State legislators in the Massachusetts House of Representatives recently introduced four bills on the taxation of digital advertising services. Two of these bills propose a tax on digital advertising services, a third bill would set up a “special commission” to study how to generate revenue from digital advertising, and a fourth bill appears to be a placeholder for some action on digital advertising taxation. This makes Massachusetts one of the latest states to join the wave of state digital advertising tax proposals targeting large digital advertising service providers. We have previously covered Maryland’s digital advertising tax, the first in the nation to become law, and various other states’ pending digital and data tax proposals, including New York and Texas. Below, we summarize and compare the various Massachusetts proposals.
Massachusetts recently joined a handful of other states (read: States over the Edge and Testing Boundaries with Business Activity Tax Nexus) by issuing a final revised regulation adopting a bright-line, $500,000, nexus threshold for its corporate excise tax. See generally 830 CMR 63.39.1. Echoing the language of the Wayfair decision, the state’s revised nexus regulation provides that “the Commissioner will presume that a general business corporation’s virtual and economic contacts subject the corporation to the tax jurisdiction of Massachusetts under M.G.L. c. 63, § 39, where the volume of the corporation’s Massachusetts sales for the taxable year exceeds five hundred thousand dollars.” 830 CMR 63.39.1(3)(d).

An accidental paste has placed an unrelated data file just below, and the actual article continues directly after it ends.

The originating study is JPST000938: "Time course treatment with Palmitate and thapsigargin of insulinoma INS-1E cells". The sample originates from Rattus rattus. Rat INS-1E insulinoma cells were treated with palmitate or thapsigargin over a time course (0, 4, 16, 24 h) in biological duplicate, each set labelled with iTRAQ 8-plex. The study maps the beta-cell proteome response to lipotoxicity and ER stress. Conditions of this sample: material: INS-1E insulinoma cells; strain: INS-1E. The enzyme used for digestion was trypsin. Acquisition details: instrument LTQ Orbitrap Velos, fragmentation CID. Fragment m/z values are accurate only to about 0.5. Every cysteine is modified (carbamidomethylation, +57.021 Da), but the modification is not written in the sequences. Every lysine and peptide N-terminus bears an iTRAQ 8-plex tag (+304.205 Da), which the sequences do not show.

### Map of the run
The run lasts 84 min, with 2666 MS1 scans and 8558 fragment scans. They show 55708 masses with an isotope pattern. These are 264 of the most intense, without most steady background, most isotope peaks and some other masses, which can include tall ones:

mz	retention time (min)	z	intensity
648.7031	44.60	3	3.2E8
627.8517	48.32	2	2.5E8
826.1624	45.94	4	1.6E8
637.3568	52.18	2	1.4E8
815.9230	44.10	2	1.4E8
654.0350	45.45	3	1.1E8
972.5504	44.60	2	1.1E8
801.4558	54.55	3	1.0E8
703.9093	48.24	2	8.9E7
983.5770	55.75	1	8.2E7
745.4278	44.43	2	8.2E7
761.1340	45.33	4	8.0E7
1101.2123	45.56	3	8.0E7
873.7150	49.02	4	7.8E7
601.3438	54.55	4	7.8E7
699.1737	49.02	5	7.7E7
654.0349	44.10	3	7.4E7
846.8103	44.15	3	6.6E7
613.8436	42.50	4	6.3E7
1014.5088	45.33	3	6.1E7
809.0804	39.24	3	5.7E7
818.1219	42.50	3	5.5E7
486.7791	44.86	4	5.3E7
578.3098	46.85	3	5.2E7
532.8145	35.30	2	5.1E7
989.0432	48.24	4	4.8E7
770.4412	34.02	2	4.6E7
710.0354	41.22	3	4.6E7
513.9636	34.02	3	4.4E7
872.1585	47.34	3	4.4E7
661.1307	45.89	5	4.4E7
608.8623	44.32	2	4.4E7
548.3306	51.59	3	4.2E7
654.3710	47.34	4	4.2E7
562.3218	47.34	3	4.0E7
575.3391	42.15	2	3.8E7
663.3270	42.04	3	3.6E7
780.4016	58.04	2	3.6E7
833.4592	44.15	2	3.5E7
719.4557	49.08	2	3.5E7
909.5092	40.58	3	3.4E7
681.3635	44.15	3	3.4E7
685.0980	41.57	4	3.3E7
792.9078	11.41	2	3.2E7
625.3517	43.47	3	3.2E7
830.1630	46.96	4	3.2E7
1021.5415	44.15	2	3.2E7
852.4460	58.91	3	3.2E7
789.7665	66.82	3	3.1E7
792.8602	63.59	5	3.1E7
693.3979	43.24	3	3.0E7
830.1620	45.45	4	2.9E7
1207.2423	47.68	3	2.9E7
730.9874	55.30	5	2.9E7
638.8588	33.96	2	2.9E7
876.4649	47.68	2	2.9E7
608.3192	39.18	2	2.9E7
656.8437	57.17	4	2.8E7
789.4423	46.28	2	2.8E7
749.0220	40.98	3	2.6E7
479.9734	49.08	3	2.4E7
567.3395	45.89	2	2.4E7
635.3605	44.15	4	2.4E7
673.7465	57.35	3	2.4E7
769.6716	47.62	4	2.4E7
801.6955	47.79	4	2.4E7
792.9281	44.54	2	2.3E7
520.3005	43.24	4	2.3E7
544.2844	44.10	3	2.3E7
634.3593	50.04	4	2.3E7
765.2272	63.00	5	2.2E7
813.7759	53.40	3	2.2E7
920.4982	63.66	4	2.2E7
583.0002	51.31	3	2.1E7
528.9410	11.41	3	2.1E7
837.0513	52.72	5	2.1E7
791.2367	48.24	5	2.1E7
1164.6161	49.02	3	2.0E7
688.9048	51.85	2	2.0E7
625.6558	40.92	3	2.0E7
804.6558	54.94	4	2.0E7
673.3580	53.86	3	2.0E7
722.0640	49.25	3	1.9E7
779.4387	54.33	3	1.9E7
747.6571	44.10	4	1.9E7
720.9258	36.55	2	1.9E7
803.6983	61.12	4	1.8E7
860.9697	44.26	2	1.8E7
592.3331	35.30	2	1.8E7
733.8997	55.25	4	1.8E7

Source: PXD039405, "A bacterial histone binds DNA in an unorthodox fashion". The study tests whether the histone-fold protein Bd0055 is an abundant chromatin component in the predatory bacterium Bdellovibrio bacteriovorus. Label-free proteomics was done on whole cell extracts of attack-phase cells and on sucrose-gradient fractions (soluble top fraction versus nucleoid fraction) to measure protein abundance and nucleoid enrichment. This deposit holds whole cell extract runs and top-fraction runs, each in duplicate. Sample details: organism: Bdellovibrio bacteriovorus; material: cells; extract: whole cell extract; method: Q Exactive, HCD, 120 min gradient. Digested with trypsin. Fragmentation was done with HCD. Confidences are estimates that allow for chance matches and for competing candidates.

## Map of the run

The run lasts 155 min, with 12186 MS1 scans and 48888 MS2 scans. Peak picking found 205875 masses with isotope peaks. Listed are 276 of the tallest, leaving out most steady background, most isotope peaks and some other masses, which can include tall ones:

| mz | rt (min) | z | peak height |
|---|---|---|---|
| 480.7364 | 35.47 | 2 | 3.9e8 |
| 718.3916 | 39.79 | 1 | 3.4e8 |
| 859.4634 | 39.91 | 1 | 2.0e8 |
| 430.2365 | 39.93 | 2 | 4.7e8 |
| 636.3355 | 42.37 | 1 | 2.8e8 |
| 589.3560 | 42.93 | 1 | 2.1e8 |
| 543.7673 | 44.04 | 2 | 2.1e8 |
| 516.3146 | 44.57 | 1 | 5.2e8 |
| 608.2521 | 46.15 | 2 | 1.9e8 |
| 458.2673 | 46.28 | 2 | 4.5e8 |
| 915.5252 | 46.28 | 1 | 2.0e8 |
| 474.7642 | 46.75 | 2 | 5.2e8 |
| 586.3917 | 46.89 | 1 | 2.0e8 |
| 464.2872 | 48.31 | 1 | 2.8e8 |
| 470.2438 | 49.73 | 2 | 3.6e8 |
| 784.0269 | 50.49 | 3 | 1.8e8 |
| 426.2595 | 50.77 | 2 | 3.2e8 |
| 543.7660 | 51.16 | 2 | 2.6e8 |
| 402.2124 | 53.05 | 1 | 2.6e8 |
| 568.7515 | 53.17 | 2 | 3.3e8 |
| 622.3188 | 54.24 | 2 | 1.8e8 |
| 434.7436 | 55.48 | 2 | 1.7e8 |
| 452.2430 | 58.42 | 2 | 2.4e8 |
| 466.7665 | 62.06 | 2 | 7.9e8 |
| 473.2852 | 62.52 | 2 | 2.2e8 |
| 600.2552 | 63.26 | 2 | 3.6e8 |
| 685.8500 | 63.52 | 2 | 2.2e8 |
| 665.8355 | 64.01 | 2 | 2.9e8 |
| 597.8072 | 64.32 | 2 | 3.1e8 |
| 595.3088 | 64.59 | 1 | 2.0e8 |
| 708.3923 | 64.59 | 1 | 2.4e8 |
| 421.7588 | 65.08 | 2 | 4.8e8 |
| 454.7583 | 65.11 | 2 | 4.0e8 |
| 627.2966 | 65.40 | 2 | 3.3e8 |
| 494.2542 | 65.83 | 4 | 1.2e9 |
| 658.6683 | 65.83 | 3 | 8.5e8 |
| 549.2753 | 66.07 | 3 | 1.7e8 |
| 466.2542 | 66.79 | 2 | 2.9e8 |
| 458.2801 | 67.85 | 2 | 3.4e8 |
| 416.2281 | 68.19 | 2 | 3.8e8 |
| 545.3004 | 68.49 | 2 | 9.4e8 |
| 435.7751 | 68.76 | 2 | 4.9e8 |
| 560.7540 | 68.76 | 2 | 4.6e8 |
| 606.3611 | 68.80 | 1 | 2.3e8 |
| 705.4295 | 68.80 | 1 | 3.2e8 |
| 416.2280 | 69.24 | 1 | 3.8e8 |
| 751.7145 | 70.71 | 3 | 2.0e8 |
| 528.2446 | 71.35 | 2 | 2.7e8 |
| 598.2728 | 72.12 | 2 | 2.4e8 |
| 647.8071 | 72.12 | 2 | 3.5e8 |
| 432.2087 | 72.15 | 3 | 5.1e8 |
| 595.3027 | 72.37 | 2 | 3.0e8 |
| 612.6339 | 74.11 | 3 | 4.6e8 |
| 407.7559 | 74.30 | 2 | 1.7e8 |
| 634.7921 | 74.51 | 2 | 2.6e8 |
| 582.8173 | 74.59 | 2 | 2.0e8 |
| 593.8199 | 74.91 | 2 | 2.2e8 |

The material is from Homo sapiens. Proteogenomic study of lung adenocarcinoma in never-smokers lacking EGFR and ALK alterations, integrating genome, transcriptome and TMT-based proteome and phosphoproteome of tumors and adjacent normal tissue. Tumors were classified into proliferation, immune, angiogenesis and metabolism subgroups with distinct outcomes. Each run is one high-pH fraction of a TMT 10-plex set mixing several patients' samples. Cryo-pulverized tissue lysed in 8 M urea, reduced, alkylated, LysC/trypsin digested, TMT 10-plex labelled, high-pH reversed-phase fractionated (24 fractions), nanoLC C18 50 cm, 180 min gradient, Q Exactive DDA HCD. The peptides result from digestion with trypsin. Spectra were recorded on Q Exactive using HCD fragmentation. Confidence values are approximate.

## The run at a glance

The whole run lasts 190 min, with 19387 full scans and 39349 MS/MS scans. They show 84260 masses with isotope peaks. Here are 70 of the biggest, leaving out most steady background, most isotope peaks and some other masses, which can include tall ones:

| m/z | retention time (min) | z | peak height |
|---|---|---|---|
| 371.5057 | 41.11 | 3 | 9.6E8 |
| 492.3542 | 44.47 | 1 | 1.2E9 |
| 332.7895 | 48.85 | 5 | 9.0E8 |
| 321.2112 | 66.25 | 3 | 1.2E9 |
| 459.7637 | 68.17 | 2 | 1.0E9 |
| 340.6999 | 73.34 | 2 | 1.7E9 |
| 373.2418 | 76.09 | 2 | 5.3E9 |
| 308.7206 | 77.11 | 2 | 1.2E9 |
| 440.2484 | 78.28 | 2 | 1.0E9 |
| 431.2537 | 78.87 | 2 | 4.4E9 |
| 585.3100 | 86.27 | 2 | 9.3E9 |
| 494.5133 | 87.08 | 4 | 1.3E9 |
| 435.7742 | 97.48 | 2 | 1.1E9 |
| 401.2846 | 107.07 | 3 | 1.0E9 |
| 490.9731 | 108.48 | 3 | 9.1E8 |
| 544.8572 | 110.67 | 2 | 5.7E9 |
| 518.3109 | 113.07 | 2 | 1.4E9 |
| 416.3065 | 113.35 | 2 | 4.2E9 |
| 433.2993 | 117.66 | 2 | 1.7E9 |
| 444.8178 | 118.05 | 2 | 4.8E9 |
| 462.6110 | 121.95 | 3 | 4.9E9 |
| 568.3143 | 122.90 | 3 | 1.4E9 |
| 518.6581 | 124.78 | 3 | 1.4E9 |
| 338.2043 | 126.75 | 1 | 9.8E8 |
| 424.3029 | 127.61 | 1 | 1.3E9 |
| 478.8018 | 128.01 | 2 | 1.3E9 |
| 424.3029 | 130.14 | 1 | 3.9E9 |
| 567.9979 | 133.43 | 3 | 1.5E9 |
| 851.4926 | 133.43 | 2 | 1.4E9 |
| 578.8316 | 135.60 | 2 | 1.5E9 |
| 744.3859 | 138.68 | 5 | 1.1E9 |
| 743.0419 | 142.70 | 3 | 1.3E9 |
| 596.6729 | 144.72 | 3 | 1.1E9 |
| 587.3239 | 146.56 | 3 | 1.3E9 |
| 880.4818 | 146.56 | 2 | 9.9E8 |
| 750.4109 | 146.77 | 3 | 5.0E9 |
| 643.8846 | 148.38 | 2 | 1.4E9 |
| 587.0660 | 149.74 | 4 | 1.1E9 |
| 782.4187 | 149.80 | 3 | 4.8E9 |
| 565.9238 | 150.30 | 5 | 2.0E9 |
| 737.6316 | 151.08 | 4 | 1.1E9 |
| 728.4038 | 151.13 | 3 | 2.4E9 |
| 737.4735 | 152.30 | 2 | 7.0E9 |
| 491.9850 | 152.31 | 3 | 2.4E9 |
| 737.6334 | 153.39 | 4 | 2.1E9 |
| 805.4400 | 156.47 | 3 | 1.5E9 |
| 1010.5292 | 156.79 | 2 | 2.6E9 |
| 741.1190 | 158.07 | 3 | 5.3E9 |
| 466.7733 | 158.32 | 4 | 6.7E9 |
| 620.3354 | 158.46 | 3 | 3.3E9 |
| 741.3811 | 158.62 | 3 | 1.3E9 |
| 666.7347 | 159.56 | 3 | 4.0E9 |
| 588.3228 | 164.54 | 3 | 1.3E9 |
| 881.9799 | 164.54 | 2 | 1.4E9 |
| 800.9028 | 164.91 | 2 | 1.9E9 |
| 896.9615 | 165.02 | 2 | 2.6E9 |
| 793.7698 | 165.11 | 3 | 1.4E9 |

On September 22, 2017, the Massachusetts Department of Revenue (the “Department”) officially promulgated a remote vendor sales tax nexus regulation, 830 CMRH.1.7: Vendors Making Internet Sales (the “Regulation”). The Regulation sets forth the following bright-line nexus threshold:
An Internet vendor with a principal place of business located outside the state that is not otherwise subject to tax is required to register, collect and remit Massachusetts sales or use tax with respect to its Massachusetts sales […] if during the preceding 12 months […] it had in excess of […]” (1) “$500,000 in Massachusetts sales from transactions completed over the Internet […]”; and (2) “made sales resulting in a delivery into Massachusetts in 100 or more transactions.
We previously reported on the Massachusetts Department of Revenue’s Directive 17-1 (the “Directive”), setting forth the Department’s bright-line nexus threshold for internet vendors, effective July 1, 2017. Specifically, the Directive provides that an internet vendor with a principal place of business located outside of Massachusetts is required to register, collect and remit Massachusetts sales or use tax with respect to its Massachusetts sales if it: (1) had Massachusetts sales in excess of $500,000 during the…